The purpose of this study was to determine the association between sinusitis and survival among human immunodeficiency virus (HIV)-infected persons. All patients enrolled in the adult spectrum of disease data base from November 1, 1990 to November 1, 1999 were included. Patients were followed until death, loss to follow-up, or the end of the study on January 10, 2000. A Cox proportional hazard regression analysis was conducted to evaluate the association between sinusitis, various other cofactors, and survival. Of the 7513 HIV-infected patients followed, 57% were <35 years old, 59.5% were black, 78.5% were male, and 20.8% had an opportunistic infection (OI) at entry. The incidence of one or more diagnoses of sinusitis in the cohort was 14.5%. The mean entry CD4 count for the entire cohort was 347.8 (SD, 298.9) and the mean follow-up time was 33.2 months (SD, 25.7). The mean CD4 count at the time of sinusitis diagnosis was 391 (SD, 316). In the multivariate analysis, older age and lower CD4 cell count were associated with death. Sinusitis, gender, and race were not associated with survival. Sinusitis is frequent in individuals infected with HIV. After adjusting for level of immunodeficiency, age, gender, and race, sinusitis is not associated with an increased hazard of death. This may have implications for treatment, because a diagnosis of sinusitis does not portend a poor prognosis in individuals infected with HIV.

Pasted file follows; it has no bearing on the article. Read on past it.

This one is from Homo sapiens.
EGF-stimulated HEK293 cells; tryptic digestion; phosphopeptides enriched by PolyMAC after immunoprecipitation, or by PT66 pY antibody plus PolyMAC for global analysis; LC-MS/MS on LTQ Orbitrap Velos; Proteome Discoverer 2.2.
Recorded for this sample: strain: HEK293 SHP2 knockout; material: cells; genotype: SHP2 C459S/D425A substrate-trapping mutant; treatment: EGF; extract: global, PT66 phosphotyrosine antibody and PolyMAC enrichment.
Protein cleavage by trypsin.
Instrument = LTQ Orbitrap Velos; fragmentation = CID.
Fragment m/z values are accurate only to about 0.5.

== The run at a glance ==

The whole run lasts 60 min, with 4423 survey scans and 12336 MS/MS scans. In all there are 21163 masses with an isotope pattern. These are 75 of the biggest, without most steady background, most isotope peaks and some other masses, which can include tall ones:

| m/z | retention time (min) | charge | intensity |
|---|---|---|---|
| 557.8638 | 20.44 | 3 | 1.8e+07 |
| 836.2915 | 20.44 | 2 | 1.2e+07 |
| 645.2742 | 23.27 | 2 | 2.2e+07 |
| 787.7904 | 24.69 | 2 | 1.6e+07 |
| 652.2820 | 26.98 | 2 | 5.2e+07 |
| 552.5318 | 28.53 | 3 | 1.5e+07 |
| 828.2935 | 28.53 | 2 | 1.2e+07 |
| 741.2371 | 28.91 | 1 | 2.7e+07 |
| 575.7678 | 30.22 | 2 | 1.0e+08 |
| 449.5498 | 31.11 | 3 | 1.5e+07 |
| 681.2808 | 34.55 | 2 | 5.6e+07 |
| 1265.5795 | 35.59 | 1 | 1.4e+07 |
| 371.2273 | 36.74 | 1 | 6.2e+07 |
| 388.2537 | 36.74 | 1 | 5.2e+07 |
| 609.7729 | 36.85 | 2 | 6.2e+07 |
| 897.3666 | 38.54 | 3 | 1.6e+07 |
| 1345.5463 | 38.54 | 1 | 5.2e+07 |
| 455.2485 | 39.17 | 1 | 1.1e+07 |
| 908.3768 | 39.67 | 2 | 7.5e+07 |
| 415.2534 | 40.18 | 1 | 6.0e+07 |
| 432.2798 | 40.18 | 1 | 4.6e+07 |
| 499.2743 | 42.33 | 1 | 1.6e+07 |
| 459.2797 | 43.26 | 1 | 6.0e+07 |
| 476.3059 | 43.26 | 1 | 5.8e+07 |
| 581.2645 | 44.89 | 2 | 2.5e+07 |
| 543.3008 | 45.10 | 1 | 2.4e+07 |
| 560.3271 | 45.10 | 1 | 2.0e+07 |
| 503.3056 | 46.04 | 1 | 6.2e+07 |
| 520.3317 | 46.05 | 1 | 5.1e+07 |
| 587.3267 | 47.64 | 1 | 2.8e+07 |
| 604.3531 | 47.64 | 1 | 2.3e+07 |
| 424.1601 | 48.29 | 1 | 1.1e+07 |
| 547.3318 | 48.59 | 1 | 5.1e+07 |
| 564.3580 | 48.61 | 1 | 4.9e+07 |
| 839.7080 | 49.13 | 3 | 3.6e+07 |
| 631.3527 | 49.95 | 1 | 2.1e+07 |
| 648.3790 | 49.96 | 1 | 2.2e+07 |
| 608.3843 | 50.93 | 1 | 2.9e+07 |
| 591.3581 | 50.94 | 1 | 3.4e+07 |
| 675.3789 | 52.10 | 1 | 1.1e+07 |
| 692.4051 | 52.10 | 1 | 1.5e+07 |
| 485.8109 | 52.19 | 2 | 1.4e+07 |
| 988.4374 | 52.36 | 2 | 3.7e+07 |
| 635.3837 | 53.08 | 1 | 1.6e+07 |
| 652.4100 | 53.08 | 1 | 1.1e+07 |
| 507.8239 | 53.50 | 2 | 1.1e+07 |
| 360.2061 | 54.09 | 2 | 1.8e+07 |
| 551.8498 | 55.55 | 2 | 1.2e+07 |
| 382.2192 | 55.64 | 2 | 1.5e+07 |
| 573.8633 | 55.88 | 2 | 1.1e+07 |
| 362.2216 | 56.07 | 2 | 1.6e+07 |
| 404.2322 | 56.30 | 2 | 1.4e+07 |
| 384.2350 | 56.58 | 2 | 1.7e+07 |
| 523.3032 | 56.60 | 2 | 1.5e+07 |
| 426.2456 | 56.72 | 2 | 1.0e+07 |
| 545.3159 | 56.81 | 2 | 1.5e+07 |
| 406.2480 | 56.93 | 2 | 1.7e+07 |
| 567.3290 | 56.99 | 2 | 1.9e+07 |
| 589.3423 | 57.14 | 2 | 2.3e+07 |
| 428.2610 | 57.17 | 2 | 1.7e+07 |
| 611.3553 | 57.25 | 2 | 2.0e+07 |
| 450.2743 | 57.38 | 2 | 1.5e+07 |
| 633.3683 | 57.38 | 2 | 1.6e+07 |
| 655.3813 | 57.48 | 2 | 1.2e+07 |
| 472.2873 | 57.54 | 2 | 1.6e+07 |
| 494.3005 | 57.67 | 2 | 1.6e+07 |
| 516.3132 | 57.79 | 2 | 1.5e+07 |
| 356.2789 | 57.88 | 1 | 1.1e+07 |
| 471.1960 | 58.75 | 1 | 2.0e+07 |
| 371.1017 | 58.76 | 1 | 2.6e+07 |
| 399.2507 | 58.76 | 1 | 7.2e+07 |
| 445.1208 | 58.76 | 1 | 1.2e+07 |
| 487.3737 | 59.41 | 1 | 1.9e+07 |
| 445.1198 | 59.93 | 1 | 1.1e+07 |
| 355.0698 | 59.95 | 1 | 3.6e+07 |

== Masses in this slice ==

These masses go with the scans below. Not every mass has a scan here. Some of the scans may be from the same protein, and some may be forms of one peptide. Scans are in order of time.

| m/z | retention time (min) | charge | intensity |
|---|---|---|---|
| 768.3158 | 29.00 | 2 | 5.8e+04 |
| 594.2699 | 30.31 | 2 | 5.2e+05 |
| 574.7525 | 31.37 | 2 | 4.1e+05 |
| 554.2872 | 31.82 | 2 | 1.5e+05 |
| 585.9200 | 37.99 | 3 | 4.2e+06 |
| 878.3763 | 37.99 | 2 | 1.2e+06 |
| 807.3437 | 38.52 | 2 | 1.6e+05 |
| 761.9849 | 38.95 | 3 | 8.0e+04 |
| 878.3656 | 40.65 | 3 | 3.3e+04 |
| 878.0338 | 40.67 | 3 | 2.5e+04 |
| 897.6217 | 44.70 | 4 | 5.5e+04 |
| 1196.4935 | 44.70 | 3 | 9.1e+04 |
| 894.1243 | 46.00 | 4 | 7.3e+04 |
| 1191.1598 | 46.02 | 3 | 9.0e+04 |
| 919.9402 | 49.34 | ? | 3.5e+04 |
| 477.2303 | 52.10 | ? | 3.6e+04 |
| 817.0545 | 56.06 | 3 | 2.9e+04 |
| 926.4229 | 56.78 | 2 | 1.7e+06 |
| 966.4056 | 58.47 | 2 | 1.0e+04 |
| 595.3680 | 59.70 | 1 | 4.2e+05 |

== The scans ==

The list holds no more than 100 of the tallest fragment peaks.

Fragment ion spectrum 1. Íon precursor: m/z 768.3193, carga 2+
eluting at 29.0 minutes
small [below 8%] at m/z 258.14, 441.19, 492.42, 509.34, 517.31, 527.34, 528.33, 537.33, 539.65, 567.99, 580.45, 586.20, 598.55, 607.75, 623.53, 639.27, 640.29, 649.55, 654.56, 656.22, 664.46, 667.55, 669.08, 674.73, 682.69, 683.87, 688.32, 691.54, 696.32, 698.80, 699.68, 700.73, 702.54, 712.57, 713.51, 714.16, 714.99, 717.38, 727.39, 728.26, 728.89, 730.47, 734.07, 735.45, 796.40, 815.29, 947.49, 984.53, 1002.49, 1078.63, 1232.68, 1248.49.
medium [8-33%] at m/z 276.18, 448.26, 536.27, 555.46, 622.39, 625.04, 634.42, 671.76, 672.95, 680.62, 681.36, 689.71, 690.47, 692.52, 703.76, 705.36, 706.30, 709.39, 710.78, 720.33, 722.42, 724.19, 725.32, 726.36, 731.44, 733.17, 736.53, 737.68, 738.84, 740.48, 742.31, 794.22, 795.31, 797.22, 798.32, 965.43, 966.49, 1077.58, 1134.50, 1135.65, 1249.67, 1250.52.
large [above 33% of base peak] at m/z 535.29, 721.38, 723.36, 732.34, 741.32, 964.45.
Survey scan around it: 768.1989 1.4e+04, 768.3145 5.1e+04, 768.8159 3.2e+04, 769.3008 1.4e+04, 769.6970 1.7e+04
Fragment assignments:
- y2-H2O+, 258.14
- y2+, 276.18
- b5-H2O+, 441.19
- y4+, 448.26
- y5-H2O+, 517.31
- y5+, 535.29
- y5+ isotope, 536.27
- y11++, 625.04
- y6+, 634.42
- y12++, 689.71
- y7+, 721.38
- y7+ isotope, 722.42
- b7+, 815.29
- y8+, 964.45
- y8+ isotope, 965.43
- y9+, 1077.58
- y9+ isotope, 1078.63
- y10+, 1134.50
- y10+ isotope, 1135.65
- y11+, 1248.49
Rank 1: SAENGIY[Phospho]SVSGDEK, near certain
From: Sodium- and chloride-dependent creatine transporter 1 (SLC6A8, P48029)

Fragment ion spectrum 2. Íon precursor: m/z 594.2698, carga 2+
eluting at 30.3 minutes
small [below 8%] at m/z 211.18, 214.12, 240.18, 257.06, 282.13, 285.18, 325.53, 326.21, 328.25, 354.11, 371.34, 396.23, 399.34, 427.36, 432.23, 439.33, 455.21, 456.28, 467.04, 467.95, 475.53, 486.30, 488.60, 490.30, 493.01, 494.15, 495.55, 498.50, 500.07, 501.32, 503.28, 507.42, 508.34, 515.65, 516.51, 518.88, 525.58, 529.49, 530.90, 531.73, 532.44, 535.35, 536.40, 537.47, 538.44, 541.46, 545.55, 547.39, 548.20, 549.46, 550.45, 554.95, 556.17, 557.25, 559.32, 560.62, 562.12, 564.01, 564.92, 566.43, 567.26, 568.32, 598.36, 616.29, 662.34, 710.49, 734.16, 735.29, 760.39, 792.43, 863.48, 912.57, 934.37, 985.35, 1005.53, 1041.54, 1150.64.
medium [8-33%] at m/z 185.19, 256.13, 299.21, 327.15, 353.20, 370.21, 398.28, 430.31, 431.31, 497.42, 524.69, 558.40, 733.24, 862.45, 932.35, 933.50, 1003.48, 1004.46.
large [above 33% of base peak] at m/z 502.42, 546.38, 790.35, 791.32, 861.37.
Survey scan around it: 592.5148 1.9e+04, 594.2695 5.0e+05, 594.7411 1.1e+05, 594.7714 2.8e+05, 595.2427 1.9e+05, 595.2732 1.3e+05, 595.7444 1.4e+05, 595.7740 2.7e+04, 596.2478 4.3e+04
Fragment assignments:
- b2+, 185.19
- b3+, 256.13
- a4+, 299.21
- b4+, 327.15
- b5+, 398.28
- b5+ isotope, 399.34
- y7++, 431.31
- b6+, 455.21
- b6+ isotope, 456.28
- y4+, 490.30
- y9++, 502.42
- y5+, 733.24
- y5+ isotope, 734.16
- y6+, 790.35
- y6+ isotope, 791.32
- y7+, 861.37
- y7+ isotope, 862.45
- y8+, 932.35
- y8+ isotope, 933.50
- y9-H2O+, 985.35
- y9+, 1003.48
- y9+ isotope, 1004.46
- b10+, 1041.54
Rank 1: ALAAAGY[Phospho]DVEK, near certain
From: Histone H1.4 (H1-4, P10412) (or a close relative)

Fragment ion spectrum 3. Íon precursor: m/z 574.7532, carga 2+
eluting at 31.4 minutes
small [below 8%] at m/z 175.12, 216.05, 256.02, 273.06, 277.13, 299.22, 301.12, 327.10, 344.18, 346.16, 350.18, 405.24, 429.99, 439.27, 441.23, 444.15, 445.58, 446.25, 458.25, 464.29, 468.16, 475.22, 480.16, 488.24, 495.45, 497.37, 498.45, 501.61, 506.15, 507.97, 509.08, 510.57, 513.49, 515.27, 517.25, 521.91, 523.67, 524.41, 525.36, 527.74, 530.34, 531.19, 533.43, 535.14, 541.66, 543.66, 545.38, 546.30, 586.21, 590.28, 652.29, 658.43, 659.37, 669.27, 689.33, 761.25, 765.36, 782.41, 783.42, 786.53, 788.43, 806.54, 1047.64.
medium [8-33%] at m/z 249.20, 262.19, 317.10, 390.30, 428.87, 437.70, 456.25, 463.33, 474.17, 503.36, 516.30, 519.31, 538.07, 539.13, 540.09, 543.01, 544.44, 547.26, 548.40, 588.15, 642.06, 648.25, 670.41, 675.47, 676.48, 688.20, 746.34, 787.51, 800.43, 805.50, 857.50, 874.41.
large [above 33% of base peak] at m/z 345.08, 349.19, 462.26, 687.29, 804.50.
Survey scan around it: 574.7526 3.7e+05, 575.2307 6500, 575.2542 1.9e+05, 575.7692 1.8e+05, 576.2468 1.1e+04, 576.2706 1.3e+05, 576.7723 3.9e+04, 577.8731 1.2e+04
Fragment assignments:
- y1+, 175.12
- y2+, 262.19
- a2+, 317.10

|Original language||English (US)|
|Number of pages||3|
|Journal||American Journal of Rhinology|
|State||Published - 2001|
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